By Heather Abraham
Last week, my husband Teo and I attended a birthday party for our very dear friend Jena. It was her fiftieth and the day before she celebrated this milestone by jumping out of an airplane three miles above a Georgia plain. As part of her celebration, her lovely partner Karen arranged a surprise performer of the spoken word to entertain the birthday girl and her friends. Kween Shantey was more than a surprise; she was a force of nature whose gift of poetry moved the intimate gathering to laughter, tears, and cheers. Her voice moved our souls and I was not the only one who felt as if her words were coming from within. Kween is a poet who recites her craft in an art form called the spoken word which you can yourself experience in this video captured by Teo using his iphone. Although the quality is not as I would have wished, I believe you will catch a glimpse of the power of Kween’s voice and words. I must relay that Kween, in person, can really rock your world. Take a few minutes and watch Kween’s performance of her poem Judge Me Not which begins one minute into this video.
I bring this delightful and unexpected experience to Religion Nerd readers because I believe we often overlook this powerful art form which was once the prominent form of entertainment, communication, and the recorder of human histories. Watching Kween perform I was reminded of another poet and his epic poem so steeped in legend and history. Homer’s Iliad, that epic poem which so often catches our imagination on the big screen, was originally created to be orally transmitted to an audience by a professional and specialized performer or rhapsodist. Throughout my long university career, I was assigned the Iliad for many classes in literature, ancient history, and religious studies. Each time I read the book I struggled, not quite able to find that intimate connection that usually comes so easily. I mentioned this to one of my professors, Lou Ruprecht, who was the first to point out to me that the Iliad was not meant to be read but was meant to be heard by an audience.
Several months after I graduated from Georgia State, I came across the Iliad on tape at a neighborhood yard sale. Taking home my prize, I popped the first cassette into my ancient tape player, put on the earphones, and hit play. To say the least, I was enchanted and profoundly moved; finally finding that intimate connection for which I had been longing. Hearing the Iliad in the form of the spoken word was a transforming experience. I found myself deeply connected to the events and characters of this ancient and revealing epic. I found myself at times, laughing out loud, recoiling from the devastation of war, and lamenting the death of characters to which I had become so attached. The Iliad is just one of many ancient texts we read without comprehending their original oral history and method of transmission.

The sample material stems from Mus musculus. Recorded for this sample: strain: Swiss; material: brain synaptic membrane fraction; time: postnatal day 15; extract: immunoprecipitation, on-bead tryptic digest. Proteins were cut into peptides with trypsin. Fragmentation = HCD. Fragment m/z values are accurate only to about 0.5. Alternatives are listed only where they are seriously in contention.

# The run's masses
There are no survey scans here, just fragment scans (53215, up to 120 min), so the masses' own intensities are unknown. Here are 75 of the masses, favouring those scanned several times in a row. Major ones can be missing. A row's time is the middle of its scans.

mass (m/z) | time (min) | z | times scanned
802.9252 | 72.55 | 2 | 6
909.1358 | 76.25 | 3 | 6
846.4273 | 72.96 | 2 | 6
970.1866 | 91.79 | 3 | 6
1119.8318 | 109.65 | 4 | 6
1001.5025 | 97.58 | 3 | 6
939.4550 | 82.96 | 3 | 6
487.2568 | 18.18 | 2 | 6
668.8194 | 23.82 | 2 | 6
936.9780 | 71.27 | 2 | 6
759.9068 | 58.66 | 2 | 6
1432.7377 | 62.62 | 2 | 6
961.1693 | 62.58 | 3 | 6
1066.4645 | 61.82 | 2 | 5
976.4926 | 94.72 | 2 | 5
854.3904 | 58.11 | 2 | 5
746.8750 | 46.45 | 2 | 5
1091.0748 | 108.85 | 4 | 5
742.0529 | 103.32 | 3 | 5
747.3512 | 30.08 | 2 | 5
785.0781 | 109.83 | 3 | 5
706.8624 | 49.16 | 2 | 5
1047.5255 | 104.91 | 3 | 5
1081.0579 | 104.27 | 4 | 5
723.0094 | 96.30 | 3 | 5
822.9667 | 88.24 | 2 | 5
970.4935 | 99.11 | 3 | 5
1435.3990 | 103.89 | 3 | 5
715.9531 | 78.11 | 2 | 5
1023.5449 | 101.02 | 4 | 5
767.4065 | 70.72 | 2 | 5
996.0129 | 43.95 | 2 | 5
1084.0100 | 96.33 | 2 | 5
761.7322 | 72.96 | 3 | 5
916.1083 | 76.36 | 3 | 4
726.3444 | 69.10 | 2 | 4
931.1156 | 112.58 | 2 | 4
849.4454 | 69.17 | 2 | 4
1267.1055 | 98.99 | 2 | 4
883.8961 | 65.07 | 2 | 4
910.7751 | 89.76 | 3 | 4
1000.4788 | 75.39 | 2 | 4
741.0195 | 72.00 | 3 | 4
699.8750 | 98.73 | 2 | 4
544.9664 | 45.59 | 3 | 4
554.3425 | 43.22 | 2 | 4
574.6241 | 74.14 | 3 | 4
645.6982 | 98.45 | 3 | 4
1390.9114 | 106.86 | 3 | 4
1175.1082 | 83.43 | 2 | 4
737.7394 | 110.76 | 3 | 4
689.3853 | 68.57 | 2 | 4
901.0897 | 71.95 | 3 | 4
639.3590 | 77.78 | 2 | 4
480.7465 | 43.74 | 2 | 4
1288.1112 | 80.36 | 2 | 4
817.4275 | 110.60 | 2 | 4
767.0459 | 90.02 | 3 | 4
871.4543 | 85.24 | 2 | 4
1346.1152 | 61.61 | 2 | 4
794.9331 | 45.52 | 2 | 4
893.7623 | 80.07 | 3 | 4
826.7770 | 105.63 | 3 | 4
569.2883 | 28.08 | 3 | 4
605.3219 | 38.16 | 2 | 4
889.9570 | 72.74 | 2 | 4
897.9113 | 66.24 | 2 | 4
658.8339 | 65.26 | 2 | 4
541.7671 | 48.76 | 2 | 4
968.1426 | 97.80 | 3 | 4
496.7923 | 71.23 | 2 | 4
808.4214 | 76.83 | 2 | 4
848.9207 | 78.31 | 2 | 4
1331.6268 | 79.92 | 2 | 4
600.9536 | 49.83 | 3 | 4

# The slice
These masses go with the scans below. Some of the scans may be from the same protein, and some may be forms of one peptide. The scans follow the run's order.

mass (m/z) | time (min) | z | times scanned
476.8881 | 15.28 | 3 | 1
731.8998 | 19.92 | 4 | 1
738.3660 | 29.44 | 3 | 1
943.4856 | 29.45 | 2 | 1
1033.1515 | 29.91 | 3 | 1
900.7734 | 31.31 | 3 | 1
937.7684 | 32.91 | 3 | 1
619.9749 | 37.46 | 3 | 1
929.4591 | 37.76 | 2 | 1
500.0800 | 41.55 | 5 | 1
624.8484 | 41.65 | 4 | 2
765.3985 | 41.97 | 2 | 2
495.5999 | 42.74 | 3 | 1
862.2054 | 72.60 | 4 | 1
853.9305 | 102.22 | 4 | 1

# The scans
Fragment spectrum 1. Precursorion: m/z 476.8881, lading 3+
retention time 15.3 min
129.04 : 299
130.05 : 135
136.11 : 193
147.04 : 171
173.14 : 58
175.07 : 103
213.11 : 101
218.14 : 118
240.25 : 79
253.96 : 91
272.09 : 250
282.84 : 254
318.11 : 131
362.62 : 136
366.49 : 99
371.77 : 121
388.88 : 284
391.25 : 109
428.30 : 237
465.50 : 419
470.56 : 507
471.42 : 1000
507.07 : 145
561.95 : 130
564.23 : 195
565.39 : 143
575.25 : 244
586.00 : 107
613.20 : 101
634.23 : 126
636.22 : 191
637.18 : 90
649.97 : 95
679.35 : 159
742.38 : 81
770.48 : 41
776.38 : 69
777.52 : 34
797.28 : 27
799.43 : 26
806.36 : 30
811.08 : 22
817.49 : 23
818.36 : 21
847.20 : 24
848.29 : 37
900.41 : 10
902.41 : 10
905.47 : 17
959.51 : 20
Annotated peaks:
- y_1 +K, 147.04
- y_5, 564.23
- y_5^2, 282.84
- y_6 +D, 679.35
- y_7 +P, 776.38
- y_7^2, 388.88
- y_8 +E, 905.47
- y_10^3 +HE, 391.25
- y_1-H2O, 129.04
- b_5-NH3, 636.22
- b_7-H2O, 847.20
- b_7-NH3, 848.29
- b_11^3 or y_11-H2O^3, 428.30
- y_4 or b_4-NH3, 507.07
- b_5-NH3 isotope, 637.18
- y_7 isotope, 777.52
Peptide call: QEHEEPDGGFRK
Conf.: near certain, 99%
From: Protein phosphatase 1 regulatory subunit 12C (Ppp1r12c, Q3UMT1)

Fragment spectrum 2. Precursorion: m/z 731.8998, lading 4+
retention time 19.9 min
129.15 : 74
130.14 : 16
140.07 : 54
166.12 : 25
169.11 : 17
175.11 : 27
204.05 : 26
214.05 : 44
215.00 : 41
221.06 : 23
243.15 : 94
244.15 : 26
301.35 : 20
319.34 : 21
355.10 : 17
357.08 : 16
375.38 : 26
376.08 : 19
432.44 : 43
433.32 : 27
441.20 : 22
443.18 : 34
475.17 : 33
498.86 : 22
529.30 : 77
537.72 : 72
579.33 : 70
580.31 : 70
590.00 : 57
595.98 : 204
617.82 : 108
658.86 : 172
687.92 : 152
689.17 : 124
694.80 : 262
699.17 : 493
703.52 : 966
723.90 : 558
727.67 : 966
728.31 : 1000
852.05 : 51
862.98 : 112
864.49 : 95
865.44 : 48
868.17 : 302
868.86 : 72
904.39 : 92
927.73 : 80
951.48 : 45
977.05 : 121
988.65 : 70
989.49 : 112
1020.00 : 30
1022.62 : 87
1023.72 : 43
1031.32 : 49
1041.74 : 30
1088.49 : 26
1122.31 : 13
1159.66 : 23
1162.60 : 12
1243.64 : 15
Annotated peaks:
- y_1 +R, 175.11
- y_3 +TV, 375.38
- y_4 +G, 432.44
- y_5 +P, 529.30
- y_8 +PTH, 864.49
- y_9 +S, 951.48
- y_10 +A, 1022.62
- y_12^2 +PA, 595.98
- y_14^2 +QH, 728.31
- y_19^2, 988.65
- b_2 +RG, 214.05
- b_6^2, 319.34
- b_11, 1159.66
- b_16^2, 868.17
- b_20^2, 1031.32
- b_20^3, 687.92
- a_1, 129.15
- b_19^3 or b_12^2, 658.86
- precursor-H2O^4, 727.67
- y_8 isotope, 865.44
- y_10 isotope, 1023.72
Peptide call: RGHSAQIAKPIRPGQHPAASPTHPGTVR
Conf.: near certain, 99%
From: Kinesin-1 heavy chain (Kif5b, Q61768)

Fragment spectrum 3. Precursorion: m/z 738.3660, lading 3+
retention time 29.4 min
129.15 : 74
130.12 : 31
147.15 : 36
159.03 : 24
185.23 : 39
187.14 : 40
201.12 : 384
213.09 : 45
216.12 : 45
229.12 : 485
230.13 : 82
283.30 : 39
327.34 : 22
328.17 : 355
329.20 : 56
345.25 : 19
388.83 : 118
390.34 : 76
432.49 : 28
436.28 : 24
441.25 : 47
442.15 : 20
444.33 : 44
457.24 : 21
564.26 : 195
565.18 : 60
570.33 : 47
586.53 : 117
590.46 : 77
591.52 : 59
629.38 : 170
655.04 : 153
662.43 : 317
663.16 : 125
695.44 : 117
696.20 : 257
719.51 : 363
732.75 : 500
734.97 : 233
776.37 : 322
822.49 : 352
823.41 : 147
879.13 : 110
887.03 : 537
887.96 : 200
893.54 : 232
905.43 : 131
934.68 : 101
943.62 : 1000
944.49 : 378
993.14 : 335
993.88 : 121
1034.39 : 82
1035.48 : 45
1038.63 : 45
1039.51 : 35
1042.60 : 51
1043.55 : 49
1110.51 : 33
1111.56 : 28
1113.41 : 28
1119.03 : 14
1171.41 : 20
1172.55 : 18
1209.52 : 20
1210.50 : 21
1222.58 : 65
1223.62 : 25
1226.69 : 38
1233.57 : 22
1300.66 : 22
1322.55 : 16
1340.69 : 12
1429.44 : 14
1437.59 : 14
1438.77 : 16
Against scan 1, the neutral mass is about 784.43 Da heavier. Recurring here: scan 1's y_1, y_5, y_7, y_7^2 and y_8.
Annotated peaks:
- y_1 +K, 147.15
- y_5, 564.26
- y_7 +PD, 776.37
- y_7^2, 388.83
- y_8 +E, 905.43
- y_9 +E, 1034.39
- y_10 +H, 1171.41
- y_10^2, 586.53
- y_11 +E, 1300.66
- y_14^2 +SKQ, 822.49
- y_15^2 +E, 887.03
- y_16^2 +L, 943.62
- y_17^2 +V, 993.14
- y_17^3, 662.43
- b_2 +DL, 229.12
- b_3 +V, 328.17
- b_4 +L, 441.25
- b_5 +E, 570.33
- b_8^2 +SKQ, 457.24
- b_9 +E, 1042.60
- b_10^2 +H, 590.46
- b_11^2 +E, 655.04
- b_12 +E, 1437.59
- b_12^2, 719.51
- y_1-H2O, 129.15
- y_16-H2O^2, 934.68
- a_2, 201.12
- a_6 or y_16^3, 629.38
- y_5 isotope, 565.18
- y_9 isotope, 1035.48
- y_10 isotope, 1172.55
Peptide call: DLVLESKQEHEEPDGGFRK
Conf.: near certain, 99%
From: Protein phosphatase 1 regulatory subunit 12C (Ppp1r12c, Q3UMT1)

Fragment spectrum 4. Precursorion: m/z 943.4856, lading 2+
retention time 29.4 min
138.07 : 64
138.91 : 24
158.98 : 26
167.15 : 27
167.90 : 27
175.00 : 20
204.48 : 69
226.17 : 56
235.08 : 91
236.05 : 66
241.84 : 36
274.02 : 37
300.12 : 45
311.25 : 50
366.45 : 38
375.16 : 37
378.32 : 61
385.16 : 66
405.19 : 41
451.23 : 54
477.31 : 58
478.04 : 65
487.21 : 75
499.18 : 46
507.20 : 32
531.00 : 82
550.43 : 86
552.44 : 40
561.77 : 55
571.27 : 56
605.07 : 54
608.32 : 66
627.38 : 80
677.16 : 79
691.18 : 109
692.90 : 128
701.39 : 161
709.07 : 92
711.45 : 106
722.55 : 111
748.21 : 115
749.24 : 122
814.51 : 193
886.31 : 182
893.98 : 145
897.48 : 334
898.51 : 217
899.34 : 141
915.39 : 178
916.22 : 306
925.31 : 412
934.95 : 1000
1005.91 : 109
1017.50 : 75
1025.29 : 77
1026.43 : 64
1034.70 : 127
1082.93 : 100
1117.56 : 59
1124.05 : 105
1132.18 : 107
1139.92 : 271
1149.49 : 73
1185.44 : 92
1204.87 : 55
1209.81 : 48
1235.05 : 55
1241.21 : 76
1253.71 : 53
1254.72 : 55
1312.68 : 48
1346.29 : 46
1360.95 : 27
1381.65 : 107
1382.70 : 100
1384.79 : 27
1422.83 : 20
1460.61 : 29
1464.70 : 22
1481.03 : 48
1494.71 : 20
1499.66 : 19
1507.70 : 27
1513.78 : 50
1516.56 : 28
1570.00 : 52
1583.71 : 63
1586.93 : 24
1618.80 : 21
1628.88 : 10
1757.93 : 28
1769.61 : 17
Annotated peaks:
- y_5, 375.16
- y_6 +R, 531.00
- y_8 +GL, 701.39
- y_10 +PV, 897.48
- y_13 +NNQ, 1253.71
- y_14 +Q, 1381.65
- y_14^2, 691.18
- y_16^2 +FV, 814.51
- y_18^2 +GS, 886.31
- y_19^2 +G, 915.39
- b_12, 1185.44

Like the Iliad and the Odyssey, the New Testament was also meant to be performed for an audience. Today, we often experience the sacred books of the Christian Bible in small portions and not as narratives meant to be transmitted in the whole. The cherry-picking of biblical verses has become the norm and many of us have never experienced any book of the Christian Bible as a narrative wholly performed. Once upon a time, the New Testament Gospels were performed by the few and heard by the many. As most early Christians were illiterate, performing the Gospels was the most efficient way to relate the Jesus stories found in Mark, Matthew, Luke, John, and the many non-canonical gospels. More than three decades ago, a Shakespearean actor, Alec McCowen, opened on Broadway with his one man show entitled The Gospel According to Saint Mark. McCowen’s performance of Mark’s Gospel astounded and enthralled many as he packed the house each night for almost two years. Take as an example this modern performance of the Gospel of Luke, by Bruce Kuhn, which gives us a glimpse into how the Gospels were once transmitted by word, voice, and body language; all of which are lost in the reading of scripture.
Many of the world’s great sacred texts were for centuries upon centuries kept alive by professional performers schooled in the cadence of their sacred art form. The Jewish Tanakh, the Hindu Vedas and sacred epics, the Quran, and the Christian Bible are but just a few examples of scriptures that, in days of old, were recited to or performed for an audience. In this modern era of multiple media forms and an expectation of entertainment, it is easy to overlook the power of the spoken word or to remember that it was through the instrument of the human voice that the message of many emerging religious movements found an audience.
- A more formal version of Kween Shantey’s “Judge Me Not” performed at an Atlanta Church http://www.facebook.com/#!/video/video.php?v=1141048665554&ref=mf